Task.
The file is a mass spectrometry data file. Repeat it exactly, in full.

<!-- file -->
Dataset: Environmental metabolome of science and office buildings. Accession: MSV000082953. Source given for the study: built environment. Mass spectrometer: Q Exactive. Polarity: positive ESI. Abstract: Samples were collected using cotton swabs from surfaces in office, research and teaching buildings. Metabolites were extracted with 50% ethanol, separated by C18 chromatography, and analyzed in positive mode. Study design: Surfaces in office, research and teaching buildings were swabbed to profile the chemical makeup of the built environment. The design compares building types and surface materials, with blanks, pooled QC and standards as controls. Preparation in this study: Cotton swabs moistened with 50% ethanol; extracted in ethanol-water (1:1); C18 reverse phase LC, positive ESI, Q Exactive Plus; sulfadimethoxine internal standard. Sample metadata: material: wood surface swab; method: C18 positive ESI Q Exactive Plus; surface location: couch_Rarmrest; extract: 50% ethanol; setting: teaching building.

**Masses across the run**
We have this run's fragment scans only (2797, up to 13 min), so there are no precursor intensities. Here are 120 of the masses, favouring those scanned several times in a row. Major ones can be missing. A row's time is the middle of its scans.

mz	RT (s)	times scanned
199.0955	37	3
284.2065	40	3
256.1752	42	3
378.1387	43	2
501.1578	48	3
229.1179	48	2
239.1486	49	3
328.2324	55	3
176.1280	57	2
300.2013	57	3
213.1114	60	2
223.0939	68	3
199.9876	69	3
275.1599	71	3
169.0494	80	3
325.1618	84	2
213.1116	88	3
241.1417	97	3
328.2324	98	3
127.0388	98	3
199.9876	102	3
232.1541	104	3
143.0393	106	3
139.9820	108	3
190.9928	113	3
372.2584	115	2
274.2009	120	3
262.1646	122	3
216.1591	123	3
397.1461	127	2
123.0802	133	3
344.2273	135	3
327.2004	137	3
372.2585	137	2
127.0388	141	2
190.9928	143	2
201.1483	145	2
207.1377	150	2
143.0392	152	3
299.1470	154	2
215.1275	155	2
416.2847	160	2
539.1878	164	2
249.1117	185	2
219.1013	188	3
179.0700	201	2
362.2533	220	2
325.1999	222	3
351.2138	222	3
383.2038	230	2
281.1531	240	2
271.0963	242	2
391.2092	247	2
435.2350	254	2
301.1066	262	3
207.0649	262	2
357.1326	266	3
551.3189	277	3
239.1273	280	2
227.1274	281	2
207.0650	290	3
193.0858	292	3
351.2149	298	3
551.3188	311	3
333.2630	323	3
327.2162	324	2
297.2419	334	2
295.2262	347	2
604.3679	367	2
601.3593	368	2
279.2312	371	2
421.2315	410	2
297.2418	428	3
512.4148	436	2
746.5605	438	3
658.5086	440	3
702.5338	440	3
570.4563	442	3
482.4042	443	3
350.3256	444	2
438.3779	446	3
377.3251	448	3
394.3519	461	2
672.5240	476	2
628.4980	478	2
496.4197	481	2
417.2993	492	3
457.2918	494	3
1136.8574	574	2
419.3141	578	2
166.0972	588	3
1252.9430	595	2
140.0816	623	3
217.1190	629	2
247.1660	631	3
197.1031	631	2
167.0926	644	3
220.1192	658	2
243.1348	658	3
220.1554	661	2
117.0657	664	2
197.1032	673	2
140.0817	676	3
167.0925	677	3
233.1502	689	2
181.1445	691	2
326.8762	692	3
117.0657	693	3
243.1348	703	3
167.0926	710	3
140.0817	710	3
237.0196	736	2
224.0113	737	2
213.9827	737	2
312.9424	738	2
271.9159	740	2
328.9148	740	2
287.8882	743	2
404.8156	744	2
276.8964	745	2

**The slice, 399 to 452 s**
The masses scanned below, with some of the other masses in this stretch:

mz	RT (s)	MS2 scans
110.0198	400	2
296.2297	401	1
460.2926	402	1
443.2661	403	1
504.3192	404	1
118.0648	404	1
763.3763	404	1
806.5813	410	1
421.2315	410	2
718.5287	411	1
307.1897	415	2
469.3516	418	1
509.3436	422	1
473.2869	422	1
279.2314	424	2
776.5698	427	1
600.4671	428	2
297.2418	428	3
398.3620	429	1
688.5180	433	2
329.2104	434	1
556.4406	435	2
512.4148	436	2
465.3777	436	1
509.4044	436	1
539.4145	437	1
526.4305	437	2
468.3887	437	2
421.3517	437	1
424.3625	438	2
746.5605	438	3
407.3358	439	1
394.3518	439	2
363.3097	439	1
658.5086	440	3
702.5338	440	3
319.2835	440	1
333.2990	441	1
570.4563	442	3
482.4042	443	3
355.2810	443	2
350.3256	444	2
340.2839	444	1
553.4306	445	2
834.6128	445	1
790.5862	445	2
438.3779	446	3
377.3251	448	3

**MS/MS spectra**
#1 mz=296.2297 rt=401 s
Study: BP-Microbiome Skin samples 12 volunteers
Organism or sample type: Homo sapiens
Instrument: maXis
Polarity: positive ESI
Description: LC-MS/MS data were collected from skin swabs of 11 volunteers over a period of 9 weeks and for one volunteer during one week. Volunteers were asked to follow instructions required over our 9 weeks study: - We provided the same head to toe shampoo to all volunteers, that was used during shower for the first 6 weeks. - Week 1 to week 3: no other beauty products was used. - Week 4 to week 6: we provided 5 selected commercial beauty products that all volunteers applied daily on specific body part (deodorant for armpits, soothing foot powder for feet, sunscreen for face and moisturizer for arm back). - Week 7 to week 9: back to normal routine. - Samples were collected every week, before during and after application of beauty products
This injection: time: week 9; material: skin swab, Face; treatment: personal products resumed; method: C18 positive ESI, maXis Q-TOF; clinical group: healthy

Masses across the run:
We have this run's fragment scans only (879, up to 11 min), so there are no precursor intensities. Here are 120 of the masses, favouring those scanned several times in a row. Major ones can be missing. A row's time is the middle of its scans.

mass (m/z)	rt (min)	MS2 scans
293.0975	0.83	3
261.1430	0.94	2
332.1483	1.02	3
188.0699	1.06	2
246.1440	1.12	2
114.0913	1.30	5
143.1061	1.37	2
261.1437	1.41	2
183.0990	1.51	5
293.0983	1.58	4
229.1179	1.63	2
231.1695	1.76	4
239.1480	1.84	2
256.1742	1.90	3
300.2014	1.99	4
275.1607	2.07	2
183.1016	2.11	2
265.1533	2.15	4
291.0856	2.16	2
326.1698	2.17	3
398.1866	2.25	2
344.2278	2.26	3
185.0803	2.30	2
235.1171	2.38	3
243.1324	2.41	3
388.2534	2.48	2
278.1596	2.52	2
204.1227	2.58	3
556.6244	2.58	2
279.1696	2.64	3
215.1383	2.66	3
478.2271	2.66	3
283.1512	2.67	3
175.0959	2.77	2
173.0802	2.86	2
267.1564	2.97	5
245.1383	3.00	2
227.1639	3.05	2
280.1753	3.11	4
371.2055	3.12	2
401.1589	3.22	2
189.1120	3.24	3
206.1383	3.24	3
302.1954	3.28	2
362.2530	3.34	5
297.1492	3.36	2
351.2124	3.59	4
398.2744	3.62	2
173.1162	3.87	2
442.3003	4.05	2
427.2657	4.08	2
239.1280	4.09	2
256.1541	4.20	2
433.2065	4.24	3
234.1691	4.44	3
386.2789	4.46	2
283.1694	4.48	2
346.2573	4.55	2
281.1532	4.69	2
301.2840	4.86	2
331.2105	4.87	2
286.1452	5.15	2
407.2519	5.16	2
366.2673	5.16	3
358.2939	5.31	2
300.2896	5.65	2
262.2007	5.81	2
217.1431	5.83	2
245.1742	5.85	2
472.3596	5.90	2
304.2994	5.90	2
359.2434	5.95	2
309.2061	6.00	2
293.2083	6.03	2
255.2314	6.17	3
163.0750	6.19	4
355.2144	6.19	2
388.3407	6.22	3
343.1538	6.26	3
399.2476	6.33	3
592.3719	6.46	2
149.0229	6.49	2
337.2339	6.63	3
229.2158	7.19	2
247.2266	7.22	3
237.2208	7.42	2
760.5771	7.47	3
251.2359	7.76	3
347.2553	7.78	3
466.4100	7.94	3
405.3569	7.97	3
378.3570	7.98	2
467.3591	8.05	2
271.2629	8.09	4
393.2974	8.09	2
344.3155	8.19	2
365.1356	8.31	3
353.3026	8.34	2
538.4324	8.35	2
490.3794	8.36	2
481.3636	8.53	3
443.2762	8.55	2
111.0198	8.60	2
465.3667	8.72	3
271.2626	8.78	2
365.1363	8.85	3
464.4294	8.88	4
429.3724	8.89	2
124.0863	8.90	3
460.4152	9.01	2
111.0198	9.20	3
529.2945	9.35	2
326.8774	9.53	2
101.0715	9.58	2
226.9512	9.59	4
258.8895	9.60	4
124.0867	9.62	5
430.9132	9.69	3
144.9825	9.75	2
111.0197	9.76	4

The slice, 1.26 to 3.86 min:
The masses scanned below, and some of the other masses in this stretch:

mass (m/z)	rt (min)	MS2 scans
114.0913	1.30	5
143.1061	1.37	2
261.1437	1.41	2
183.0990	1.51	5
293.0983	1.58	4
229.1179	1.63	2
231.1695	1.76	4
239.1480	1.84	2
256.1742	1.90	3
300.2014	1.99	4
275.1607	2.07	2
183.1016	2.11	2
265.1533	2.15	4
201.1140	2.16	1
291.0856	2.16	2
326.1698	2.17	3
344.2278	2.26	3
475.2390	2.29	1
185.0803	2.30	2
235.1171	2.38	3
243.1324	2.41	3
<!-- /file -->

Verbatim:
Dataset: Environmental metabolome of science and office buildings. Accession: MSV000082953. Source given for the study: built environment. Mass spectrometer: Q Exactive. Polarity: positive ESI. Abstract: Samples were collected using cotton swabs from surfaces in office, research and teaching buildings. Metabolites were extracted with 50% ethanol, separated by C18 chromatography, and analyzed in positive mode. Study design: Surfaces in office, research and teaching buildings were swabbed to profile the chemical makeup of the built environment. The design compares building types and surface materials, with blanks, pooled QC and standards as controls. Preparation in this study: Cotton swabs moistened with 50% ethanol; extracted in ethanol-water (1:1); C18 reverse phase LC, positive ESI, Q Exactive Plus; sulfadimethoxine internal standard. Sample metadata: material: wood surface swab; method: C18 positive ESI Q Exactive Plus; surface location: couch_Rarmrest; extract: 50% ethanol; setting: teaching building.

**Masses across the run**
We have this run's fragment scans only (2797, up to 13 min), so there are no precursor intensities. Here are 120 of the masses, favouring those scanned several times in a row. Major ones can be missing. A row's time is the middle of its scans.

mz	RT (s)	times scanned
199.0955	37	3
284.2065	40	3
256.1752	42	3
378.1387	43	2
501.1578	48	3
229.1179	48	2
239.1486	49	3
328.2324	55	3
176.1280	57	2
300.2013	57	3
213.1114	60	2
223.0939	68	3
199.9876	69	3
275.1599	71	3
169.0494	80	3
325.1618	84	2
213.1116	88	3
241.1417	97	3
328.2324	98	3
127.0388	98	3
199.9876	102	3
232.1541	104	3
143.0393	106	3
139.9820	108	3
190.9928	113	3
372.2584	115	2
274.2009	120	3
262.1646	122	3
216.1591	123	3
397.1461	127	2
123.0802	133	3
344.2273	135	3
327.2004	137	3
372.2585	137	2
127.0388	141	2
190.9928	143	2
201.1483	145	2
207.1377	150	2
143.0392	152	3
299.1470	154	2
215.1275	155	2
416.2847	160	2
539.1878	164	2
249.1117	185	2
219.1013	188	3
179.0700	201	2
362.2533	220	2
325.1999	222	3
351.2138	222	3
383.2038	230	2
281.1531	240	2
271.0963	242	2
391.2092	247	2
435.2350	254	2
301.1066	262	3
207.0649	262	2
357.1326	266	3
551.3189	277	3
239.1273	280	2
227.1274	281	2
207.0650	290	3
193.0858	292	3
351.2149	298	3
551.3188	311	3
333.2630	323	3
327.2162	324	2
297.2419	334	2
295.2262	347	2
604.3679	367	2
601.3593	368	2
279.2312	371	2
421.2315	410	2
297.2418	428	3
512.4148	436	2
746.5605	438	3
658.5086	440	3
702.5338	440	3
570.4563	442	3
482.4042	443	3
350.3256	444	2
438.3779	446	3
377.3251	448	3
394.3519	461	2
672.5240	476	2
628.4980	478	2
496.4197	481	2
417.2993	492	3
457.2918	494	3
1136.8574	574	2
419.3141	578	2
166.0972	588	3
1252.9430	595	2
140.0816	623	3
217.1190	629	2
247.1660	631	3
197.1031	631	2
167.0926	644	3
220.1192	658	2
243.1348	658	3
220.1554	661	2
117.0657	664	2
197.1032	673	2
140.0817	676	3
167.0925	677	3
233.1502	689	2
181.1445	691	2
326.8762	692	3
117.0657	693	3
243.1348	703	3
167.0926	710	3
140.0817	710	3
237.0196	736	2
224.0113	737	2
213.9827	737	2
312.9424	738	2
271.9159	740	2
328.9148	740	2
287.8882	743	2
404.8156	744	2
276.8964	745	2

**The slice, 399 to 452 s**
The masses scanned below, with some of the other masses in this stretch:

mz	RT (s)	MS2 scans
110.0198	400	2
296.2297	401	1
460.2926	402	1
443.2661	403	1
504.3192	404	1
118.0648	404	1
763.3763	404	1
806.5813	410	1
421.2315	410	2
718.5287	411	1
307.1897	415	2
469.3516	418	1
509.3436	422	1
473.2869	422	1
279.2314	424	2
776.5698	427	1
600.4671	428	2
297.2418	428	3
398.3620	429	1
688.5180	433	2
329.2104	434	1
556.4406	435	2
512.4148	436	2
465.3777	436	1
509.4044	436	1
539.4145	437	1
526.4305	437	2
468.3887	437	2
421.3517	437	1
424.3625	438	2
746.5605	438	3
407.3358	439	1
394.3518	439	2
363.3097	439	1
658.5086	440	3
702.5338	440	3
319.2835	440	1
333.2990	441	1
570.4563	442	3
482.4042	443	3
355.2810	443	2
350.3256	444	2
340.2839	444	1
553.4306	445	2
834.6128	445	1
790.5862	445	2
438.3779	446	3
377.3251	448	3

**MS/MS spectra**
#1 mz=296.2297 rt=401 s
Study: BP-Microbiome Skin samples 12 volunteers
Organism or sample type: Homo sapiens
Instrument: maXis
Polarity: positive ESI
Description: LC-MS/MS data were collected from skin swabs of 11 volunteers over a period of 9 weeks and for one volunteer during one week. Volunteers were asked to follow instructions required over our 9 weeks study: - We provided the same head to toe shampoo to all volunteers, that was used during shower for the first 6 weeks. - Week 1 to week 3: no other beauty products was used. - Week 4 to week 6: we provided 5 selected commercial beauty products that all volunteers applied daily on specific body part (deodorant for armpits, soothing foot powder for feet, sunscreen for face and moisturizer for arm back). - Week 7 to week 9: back to normal routine. - Samples were collected every week, before during and after application of beauty products
This injection: time: week 9; material: skin swab, Face; treatment: personal products resumed; method: C18 positive ESI, maXis Q-TOF; clinical group: healthy

Masses across the run:
We have this run's fragment scans only (879, up to 11 min), so there are no precursor intensities. Here are 120 of the masses, favouring those scanned several times in a row. Major ones can be missing. A row's time is the middle of its scans.

mass (m/z)	rt (min)	MS2 scans
293.0975	0.83	3
261.1430	0.94	2
332.1483	1.02	3
188.0699	1.06	2
246.1440	1.12	2
114.0913	1.30	5
143.1061	1.37	2
261.1437	1.41	2
183.0990	1.51	5
293.0983	1.58	4
229.1179	1.63	2
231.1695	1.76	4
239.1480	1.84	2
256.1742	1.90	3
300.2014	1.99	4
275.1607	2.07	2
183.1016	2.11	2
265.1533	2.15	4
291.0856	2.16	2
326.1698	2.17	3
398.1866	2.25	2
344.2278	2.26	3
185.0803	2.30	2
235.1171	2.38	3
243.1324	2.41	3
388.2534	2.48	2
278.1596	2.52	2
204.1227	2.58	3
556.6244	2.58	2
279.1696	2.64	3
215.1383	2.66	3
478.2271	2.66	3
283.1512	2.67	3
175.0959	2.77	2
173.0802	2.86	2
267.1564	2.97	5
245.1383	3.00	2
227.1639	3.05	2
280.1753	3.11	4
371.2055	3.12	2
401.1589	3.22	2
189.1120	3.24	3
206.1383	3.24	3
302.1954	3.28	2
362.2530	3.34	5
297.1492	3.36	2
351.2124	3.59	4
398.2744	3.62	2
173.1162	3.87	2
442.3003	4.05	2
427.2657	4.08	2
239.1280	4.09	2
256.1541	4.20	2
433.2065	4.24	3
234.1691	4.44	3
386.2789	4.46	2
283.1694	4.48	2
346.2573	4.55	2
281.1532	4.69	2
301.2840	4.86	2
331.2105	4.87	2
286.1452	5.15	2
407.2519	5.16	2
366.2673	5.16	3
358.2939	5.31	2
300.2896	5.65	2
262.2007	5.81	2
217.1431	5.83	2
245.1742	5.85	2
472.3596	5.90	2
304.2994	5.90	2
359.2434	5.95	2
309.2061	6.00	2
293.2083	6.03	2
255.2314	6.17	3
163.0750	6.19	4
355.2144	6.19	2
388.3407	6.22	3
343.1538	6.26	3
399.2476	6.33	3
592.3719	6.46	2
149.0229	6.49	2
337.2339	6.63	3
229.2158	7.19	2
247.2266	7.22	3
237.2208	7.42	2
760.5771	7.47	3
251.2359	7.76	3
347.2553	7.78	3
466.4100	7.94	3
405.3569	7.97	3
378.3570	7.98	2
467.3591	8.05	2
271.2629	8.09	4
393.2974	8.09	2
344.3155	8.19	2
365.1356	8.31	3
353.3026	8.34	2
538.4324	8.35	2
490.3794	8.36	2
481.3636	8.53	3
443.2762	8.55	2
111.0198	8.60	2
465.3667	8.72	3
271.2626	8.78	2
365.1363	8.85	3
464.4294	8.88	4
429.3724	8.89	2
124.0863	8.90	3
460.4152	9.01	2
111.0198	9.20	3
529.2945	9.35	2
326.8774	9.53	2
101.0715	9.58	2
226.9512	9.59	4
258.8895	9.60	4
124.0867	9.62	5
430.9132	9.69	3
144.9825	9.75	2
111.0197	9.76	4

The slice, 1.26 to 3.86 min:
The masses scanned below, and some of the other masses in this stretch:

mass (m/z)	rt (min)	MS2 scans
114.0913	1.30	5
143.1061	1.37	2
261.1437	1.41	2
183.0990	1.51	5
293.0983	1.58	4
229.1179	1.63	2
231.1695	1.76	4
239.1480	1.84	2
256.1742	1.90	3
300.2014	1.99	4
275.1607	2.07	2
183.1016	2.11	2
265.1533	2.15	4
201.1140	2.16	1
291.0856	2.16	2
326.1698	2.17	3
344.2278	2.26	3
475.2390	2.29	1
185.0803	2.30	2
235.1171	2.38	3
243.1324	2.41	3